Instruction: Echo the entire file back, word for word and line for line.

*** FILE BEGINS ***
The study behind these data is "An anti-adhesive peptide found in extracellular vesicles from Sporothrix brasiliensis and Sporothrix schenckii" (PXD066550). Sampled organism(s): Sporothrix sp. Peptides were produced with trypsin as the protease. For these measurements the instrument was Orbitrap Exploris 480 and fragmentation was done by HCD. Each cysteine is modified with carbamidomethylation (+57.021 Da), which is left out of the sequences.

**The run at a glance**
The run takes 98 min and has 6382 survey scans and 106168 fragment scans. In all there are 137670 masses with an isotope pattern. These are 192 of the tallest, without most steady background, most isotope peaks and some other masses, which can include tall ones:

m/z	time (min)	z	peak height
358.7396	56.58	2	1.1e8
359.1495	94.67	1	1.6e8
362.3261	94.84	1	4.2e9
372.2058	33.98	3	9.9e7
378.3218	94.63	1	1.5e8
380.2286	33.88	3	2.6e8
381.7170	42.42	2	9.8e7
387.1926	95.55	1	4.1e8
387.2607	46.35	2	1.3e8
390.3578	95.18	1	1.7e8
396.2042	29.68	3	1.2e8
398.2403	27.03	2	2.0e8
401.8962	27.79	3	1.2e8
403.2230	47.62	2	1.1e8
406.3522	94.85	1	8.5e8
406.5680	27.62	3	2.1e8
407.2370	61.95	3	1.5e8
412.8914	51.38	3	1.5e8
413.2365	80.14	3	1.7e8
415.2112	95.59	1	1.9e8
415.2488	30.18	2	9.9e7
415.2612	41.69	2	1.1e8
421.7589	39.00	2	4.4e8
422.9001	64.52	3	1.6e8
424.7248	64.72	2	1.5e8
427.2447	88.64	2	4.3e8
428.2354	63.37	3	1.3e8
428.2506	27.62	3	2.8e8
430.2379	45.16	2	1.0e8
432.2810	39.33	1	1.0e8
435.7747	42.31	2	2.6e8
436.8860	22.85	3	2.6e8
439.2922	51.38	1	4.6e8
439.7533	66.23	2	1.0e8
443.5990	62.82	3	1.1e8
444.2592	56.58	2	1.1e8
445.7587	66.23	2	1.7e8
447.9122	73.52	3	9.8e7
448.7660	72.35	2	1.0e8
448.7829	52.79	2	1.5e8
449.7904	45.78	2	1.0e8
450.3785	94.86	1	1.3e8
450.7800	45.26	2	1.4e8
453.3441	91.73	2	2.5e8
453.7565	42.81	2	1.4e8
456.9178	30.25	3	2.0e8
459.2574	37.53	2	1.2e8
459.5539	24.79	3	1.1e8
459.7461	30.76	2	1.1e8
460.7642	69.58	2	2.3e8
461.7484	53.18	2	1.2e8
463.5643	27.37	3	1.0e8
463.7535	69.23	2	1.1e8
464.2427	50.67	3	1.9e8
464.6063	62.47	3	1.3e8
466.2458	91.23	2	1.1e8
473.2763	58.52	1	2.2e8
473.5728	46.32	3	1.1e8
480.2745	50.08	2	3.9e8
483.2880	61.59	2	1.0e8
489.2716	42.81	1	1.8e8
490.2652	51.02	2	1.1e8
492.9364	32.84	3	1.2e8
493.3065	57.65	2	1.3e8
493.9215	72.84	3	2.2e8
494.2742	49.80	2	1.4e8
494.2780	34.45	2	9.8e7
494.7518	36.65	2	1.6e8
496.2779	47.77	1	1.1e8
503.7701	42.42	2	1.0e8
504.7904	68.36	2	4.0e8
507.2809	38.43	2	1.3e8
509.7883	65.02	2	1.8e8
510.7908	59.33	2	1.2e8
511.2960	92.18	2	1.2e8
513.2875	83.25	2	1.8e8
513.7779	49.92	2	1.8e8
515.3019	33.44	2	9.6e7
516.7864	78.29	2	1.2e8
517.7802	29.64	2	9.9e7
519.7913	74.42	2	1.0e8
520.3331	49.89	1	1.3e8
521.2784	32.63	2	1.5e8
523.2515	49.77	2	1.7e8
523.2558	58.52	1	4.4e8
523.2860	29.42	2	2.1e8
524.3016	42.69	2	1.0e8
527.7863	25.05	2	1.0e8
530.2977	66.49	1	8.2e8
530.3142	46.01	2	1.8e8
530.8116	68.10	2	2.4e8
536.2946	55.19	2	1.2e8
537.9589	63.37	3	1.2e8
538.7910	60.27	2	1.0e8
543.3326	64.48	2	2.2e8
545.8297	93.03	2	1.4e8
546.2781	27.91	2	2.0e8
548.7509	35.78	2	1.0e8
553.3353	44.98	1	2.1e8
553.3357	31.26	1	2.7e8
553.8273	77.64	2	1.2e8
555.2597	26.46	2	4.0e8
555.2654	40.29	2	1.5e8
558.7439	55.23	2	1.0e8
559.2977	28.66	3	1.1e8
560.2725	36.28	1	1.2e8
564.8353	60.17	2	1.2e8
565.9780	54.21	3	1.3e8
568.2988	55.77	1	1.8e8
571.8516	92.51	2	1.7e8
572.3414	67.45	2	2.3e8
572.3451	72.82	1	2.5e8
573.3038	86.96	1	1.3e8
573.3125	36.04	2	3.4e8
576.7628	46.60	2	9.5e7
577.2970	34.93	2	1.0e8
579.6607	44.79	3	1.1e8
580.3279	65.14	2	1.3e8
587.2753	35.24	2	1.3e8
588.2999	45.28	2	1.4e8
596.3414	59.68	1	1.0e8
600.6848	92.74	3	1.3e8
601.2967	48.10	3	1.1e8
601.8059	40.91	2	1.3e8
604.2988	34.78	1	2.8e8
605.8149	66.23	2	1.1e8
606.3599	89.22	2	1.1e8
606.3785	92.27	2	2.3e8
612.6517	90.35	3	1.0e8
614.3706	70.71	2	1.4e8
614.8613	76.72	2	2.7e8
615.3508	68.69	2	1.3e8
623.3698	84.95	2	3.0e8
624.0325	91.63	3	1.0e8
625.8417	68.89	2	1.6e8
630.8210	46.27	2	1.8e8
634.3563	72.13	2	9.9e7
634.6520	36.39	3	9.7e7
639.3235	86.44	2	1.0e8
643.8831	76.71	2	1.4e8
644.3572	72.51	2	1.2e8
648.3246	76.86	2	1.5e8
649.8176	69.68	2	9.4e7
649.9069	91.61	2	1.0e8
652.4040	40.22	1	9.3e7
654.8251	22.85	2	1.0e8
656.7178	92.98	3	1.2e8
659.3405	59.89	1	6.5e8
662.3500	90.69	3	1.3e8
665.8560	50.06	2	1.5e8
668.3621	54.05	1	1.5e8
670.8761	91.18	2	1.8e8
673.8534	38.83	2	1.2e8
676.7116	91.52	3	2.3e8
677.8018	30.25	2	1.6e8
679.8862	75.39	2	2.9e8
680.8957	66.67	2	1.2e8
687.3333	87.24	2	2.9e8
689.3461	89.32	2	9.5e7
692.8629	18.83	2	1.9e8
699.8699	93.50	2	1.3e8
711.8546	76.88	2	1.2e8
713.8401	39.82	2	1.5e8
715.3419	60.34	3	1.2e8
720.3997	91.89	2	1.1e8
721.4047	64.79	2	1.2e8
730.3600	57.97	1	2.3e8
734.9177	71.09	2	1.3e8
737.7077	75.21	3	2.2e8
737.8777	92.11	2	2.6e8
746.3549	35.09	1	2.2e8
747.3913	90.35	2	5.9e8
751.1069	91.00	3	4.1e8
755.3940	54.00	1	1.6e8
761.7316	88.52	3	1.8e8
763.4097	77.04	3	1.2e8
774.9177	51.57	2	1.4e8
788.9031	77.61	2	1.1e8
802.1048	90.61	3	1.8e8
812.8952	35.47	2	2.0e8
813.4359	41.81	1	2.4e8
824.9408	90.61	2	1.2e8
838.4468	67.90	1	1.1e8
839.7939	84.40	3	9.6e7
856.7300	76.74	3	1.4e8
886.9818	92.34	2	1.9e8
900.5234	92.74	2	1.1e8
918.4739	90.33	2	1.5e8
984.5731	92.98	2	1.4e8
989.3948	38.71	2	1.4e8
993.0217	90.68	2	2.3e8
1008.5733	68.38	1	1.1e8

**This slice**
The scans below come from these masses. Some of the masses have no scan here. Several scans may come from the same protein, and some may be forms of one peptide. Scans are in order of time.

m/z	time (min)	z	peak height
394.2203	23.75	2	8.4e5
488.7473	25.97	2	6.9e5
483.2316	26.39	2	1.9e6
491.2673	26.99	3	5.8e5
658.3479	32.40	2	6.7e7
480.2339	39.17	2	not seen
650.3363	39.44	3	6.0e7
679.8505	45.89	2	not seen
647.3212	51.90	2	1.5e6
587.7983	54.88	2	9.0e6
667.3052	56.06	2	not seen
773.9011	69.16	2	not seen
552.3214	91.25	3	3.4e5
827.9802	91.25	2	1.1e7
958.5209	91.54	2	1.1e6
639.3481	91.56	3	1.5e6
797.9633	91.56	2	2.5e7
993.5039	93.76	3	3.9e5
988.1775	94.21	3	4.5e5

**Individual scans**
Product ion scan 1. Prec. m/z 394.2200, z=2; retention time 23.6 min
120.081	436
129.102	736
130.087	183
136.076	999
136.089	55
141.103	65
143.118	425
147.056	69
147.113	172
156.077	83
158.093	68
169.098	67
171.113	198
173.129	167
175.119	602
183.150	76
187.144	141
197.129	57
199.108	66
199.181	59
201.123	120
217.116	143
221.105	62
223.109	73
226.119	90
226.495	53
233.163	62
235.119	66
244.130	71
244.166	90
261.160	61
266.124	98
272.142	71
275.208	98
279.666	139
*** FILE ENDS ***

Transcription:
The study behind these data is "An anti-adhesive peptide found in extracellular vesicles from Sporothrix brasiliensis and Sporothrix schenckii" (PXD066550). Sampled organism(s): Sporothrix sp. Peptides were produced with trypsin as the protease. For these measurements the instrument was Orbitrap Exploris 480 and fragmentation was done by HCD. Each cysteine is modified with carbamidomethylation (+57.021 Da), which is left out of the sequences.

**The run at a glance**
The run takes 98 min and has 6382 survey scans and 106168 fragment scans. In all there are 137670 masses with an isotope pattern. These are 192 of the tallest, without most steady background, most isotope peaks and some other masses, which can include tall ones:

m/z	time (min)	z	peak height
358.7396	56.58	2	1.1e8
359.1495	94.67	1	1.6e8
362.3261	94.84	1	4.2e9
372.2058	33.98	3	9.9e7
378.3218	94.63	1	1.5e8
380.2286	33.88	3	2.6e8
381.7170	42.42	2	9.8e7
387.1926	95.55	1	4.1e8
387.2607	46.35	2	1.3e8
390.3578	95.18	1	1.7e8
396.2042	29.68	3	1.2e8
398.2403	27.03	2	2.0e8
401.8962	27.79	3	1.2e8
403.2230	47.62	2	1.1e8
406.3522	94.85	1	8.5e8
406.5680	27.62	3	2.1e8
407.2370	61.95	3	1.5e8
412.8914	51.38	3	1.5e8
413.2365	80.14	3	1.7e8
415.2112	95.59	1	1.9e8
415.2488	30.18	2	9.9e7
415.2612	41.69	2	1.1e8
421.7589	39.00	2	4.4e8
422.9001	64.52	3	1.6e8
424.7248	64.72	2	1.5e8
427.2447	88.64	2	4.3e8
428.2354	63.37	3	1.3e8
428.2506	27.62	3	2.8e8
430.2379	45.16	2	1.0e8
432.2810	39.33	1	1.0e8
435.7747	42.31	2	2.6e8
436.8860	22.85	3	2.6e8
439.2922	51.38	1	4.6e8
439.7533	66.23	2	1.0e8
443.5990	62.82	3	1.1e8
444.2592	56.58	2	1.1e8
445.7587	66.23	2	1.7e8
447.9122	73.52	3	9.8e7
448.7660	72.35	2	1.0e8
448.7829	52.79	2	1.5e8
449.7904	45.78	2	1.0e8
450.3785	94.86	1	1.3e8
450.7800	45.26	2	1.4e8
453.3441	91.73	2	2.5e8
453.7565	42.81	2	1.4e8
456.9178	30.25	3	2.0e8
459.2574	37.53	2	1.2e8
459.5539	24.79	3	1.1e8
459.7461	30.76	2	1.1e8
460.7642	69.58	2	2.3e8
461.7484	53.18	2	1.2e8
463.5643	27.37	3	1.0e8
463.7535	69.23	2	1.1e8
464.2427	50.67	3	1.9e8
464.6063	62.47	3	1.3e8
466.2458	91.23	2	1.1e8
473.2763	58.52	1	2.2e8
473.5728	46.32	3	1.1e8
480.2745	50.08	2	3.9e8
483.2880	61.59	2	1.0e8
489.2716	42.81	1	1.8e8
490.2652	51.02	2	1.1e8
492.9364	32.84	3	1.2e8
493.3065	57.65	2	1.3e8
493.9215	72.84	3	2.2e8
494.2742	49.80	2	1.4e8
494.2780	34.45	2	9.8e7
494.7518	36.65	2	1.6e8
496.2779	47.77	1	1.1e8
503.7701	42.42	2	1.0e8
504.7904	68.36	2	4.0e8
507.2809	38.43	2	1.3e8
509.7883	65.02	2	1.8e8
510.7908	59.33	2	1.2e8
511.2960	92.18	2	1.2e8
513.2875	83.25	2	1.8e8
513.7779	49.92	2	1.8e8
515.3019	33.44	2	9.6e7
516.7864	78.29	2	1.2e8
517.7802	29.64	2	9.9e7
519.7913	74.42	2	1.0e8
520.3331	49.89	1	1.3e8
521.2784	32.63	2	1.5e8
523.2515	49.77	2	1.7e8
523.2558	58.52	1	4.4e8
523.2860	29.42	2	2.1e8
524.3016	42.69	2	1.0e8
527.7863	25.05	2	1.0e8
530.2977	66.49	1	8.2e8
530.3142	46.01	2	1.8e8
530.8116	68.10	2	2.4e8
536.2946	55.19	2	1.2e8
537.9589	63.37	3	1.2e8
538.7910	60.27	2	1.0e8
543.3326	64.48	2	2.2e8
545.8297	93.03	2	1.4e8
546.2781	27.91	2	2.0e8
548.7509	35.78	2	1.0e8
553.3353	44.98	1	2.1e8
553.3357	31.26	1	2.7e8
553.8273	77.64	2	1.2e8
555.2597	26.46	2	4.0e8
555.2654	40.29	2	1.5e8
558.7439	55.23	2	1.0e8
559.2977	28.66	3	1.1e8
560.2725	36.28	1	1.2e8
564.8353	60.17	2	1.2e8
565.9780	54.21	3	1.3e8
568.2988	55.77	1	1.8e8
571.8516	92.51	2	1.7e8
572.3414	67.45	2	2.3e8
572.3451	72.82	1	2.5e8
573.3038	86.96	1	1.3e8
573.3125	36.04	2	3.4e8
576.7628	46.60	2	9.5e7
577.2970	34.93	2	1.0e8
579.6607	44.79	3	1.1e8
580.3279	65.14	2	1.3e8
587.2753	35.24	2	1.3e8
588.2999	45.28	2	1.4e8
596.3414	59.68	1	1.0e8
600.6848	92.74	3	1.3e8
601.2967	48.10	3	1.1e8
601.8059	40.91	2	1.3e8
604.2988	34.78	1	2.8e8
605.8149	66.23	2	1.1e8
606.3599	89.22	2	1.1e8
606.3785	92.27	2	2.3e8
612.6517	90.35	3	1.0e8
614.3706	70.71	2	1.4e8
614.8613	76.72	2	2.7e8
615.3508	68.69	2	1.3e8
623.3698	84.95	2	3.0e8
624.0325	91.63	3	1.0e8
625.8417	68.89	2	1.6e8
630.8210	46.27	2	1.8e8
634.3563	72.13	2	9.9e7
634.6520	36.39	3	9.7e7
639.3235	86.44	2	1.0e8
643.8831	76.71	2	1.4e8
644.3572	72.51	2	1.2e8
648.3246	76.86	2	1.5e8
649.8176	69.68	2	9.4e7
649.9069	91.61	2	1.0e8
652.4040	40.22	1	9.3e7
654.8251	22.85	2	1.0e8
656.7178	92.98	3	1.2e8
659.3405	59.89	1	6.5e8
662.3500	90.69	3	1.3e8
665.8560	50.06	2	1.5e8
668.3621	54.05	1	1.5e8
670.8761	91.18	2	1.8e8
673.8534	38.83	2	1.2e8
676.7116	91.52	3	2.3e8
677.8018	30.25	2	1.6e8
679.8862	75.39	2	2.9e8
680.8957	66.67	2	1.2e8
687.3333	87.24	2	2.9e8
689.3461	89.32	2	9.5e7
692.8629	18.83	2	1.9e8
699.8699	93.50	2	1.3e8
711.8546	76.88	2	1.2e8
713.8401	39.82	2	1.5e8
715.3419	60.34	3	1.2e8
720.3997	91.89	2	1.1e8
721.4047	64.79	2	1.2e8
730.3600	57.97	1	2.3e8
734.9177	71.09	2	1.3e8
737.7077	75.21	3	2.2e8
737.8777	92.11	2	2.6e8
746.3549	35.09	1	2.2e8
747.3913	90.35	2	5.9e8
751.1069	91.00	3	4.1e8
755.3940	54.00	1	1.6e8
761.7316	88.52	3	1.8e8
763.4097	77.04	3	1.2e8
774.9177	51.57	2	1.4e8
788.9031	77.61	2	1.1e8
802.1048	90.61	3	1.8e8
812.8952	35.47	2	2.0e8
813.4359	41.81	1	2.4e8
824.9408	90.61	2	1.2e8
838.4468	67.90	1	1.1e8
839.7939	84.40	3	9.6e7
856.7300	76.74	3	1.4e8
886.9818	92.34	2	1.9e8
900.5234	92.74	2	1.1e8
918.4739	90.33	2	1.5e8
984.5731	92.98	2	1.4e8
989.3948	38.71	2	1.4e8
993.0217	90.68	2	2.3e8
1008.5733	68.38	1	1.1e8

**This slice**
The scans below come from these masses. Some of the masses have no scan here. Several scans may come from the same protein, and some may be forms of one peptide. Scans are in order of time.

m/z	time (min)	z	peak height
394.2203	23.75	2	8.4e5
488.7473	25.97	2	6.9e5
483.2316	26.39	2	1.9e6
491.2673	26.99	3	5.8e5
658.3479	32.40	2	6.7e7
480.2339	39.17	2	not seen
650.3363	39.44	3	6.0e7
679.8505	45.89	2	not seen
647.3212	51.90	2	1.5e6
587.7983	54.88	2	9.0e6
667.3052	56.06	2	not seen
773.9011	69.16	2	not seen
552.3214	91.25	3	3.4e5
827.9802	91.25	2	1.1e7
958.5209	91.54	2	1.1e6
639.3481	91.56	3	1.5e6
797.9633	91.56	2	2.5e7
993.5039	93.76	3	3.9e5
988.1775	94.21	3	4.5e5

**Individual scans**
Product ion scan 1. Prec. m/z 394.2200, z=2; retention time 23.6 min
120.081	436
129.102	736
130.087	183
136.076	999
136.089	55
141.103	65
143.118	425
147.056	69
147.113	172
156.077	83
158.093	68
169.098	67
171.113	198
173.129	167
175.119	602
183.150	76
187.144	141
197.129	57
199.108	66
199.181	59
201.123	120
217.116	143
221.105	62
223.109	73
226.119	90
226.495	53
233.163	62
235.119	66
244.130	71
244.166	90
261.160	61
266.124	98
272.142	71
275.208	98
279.666	139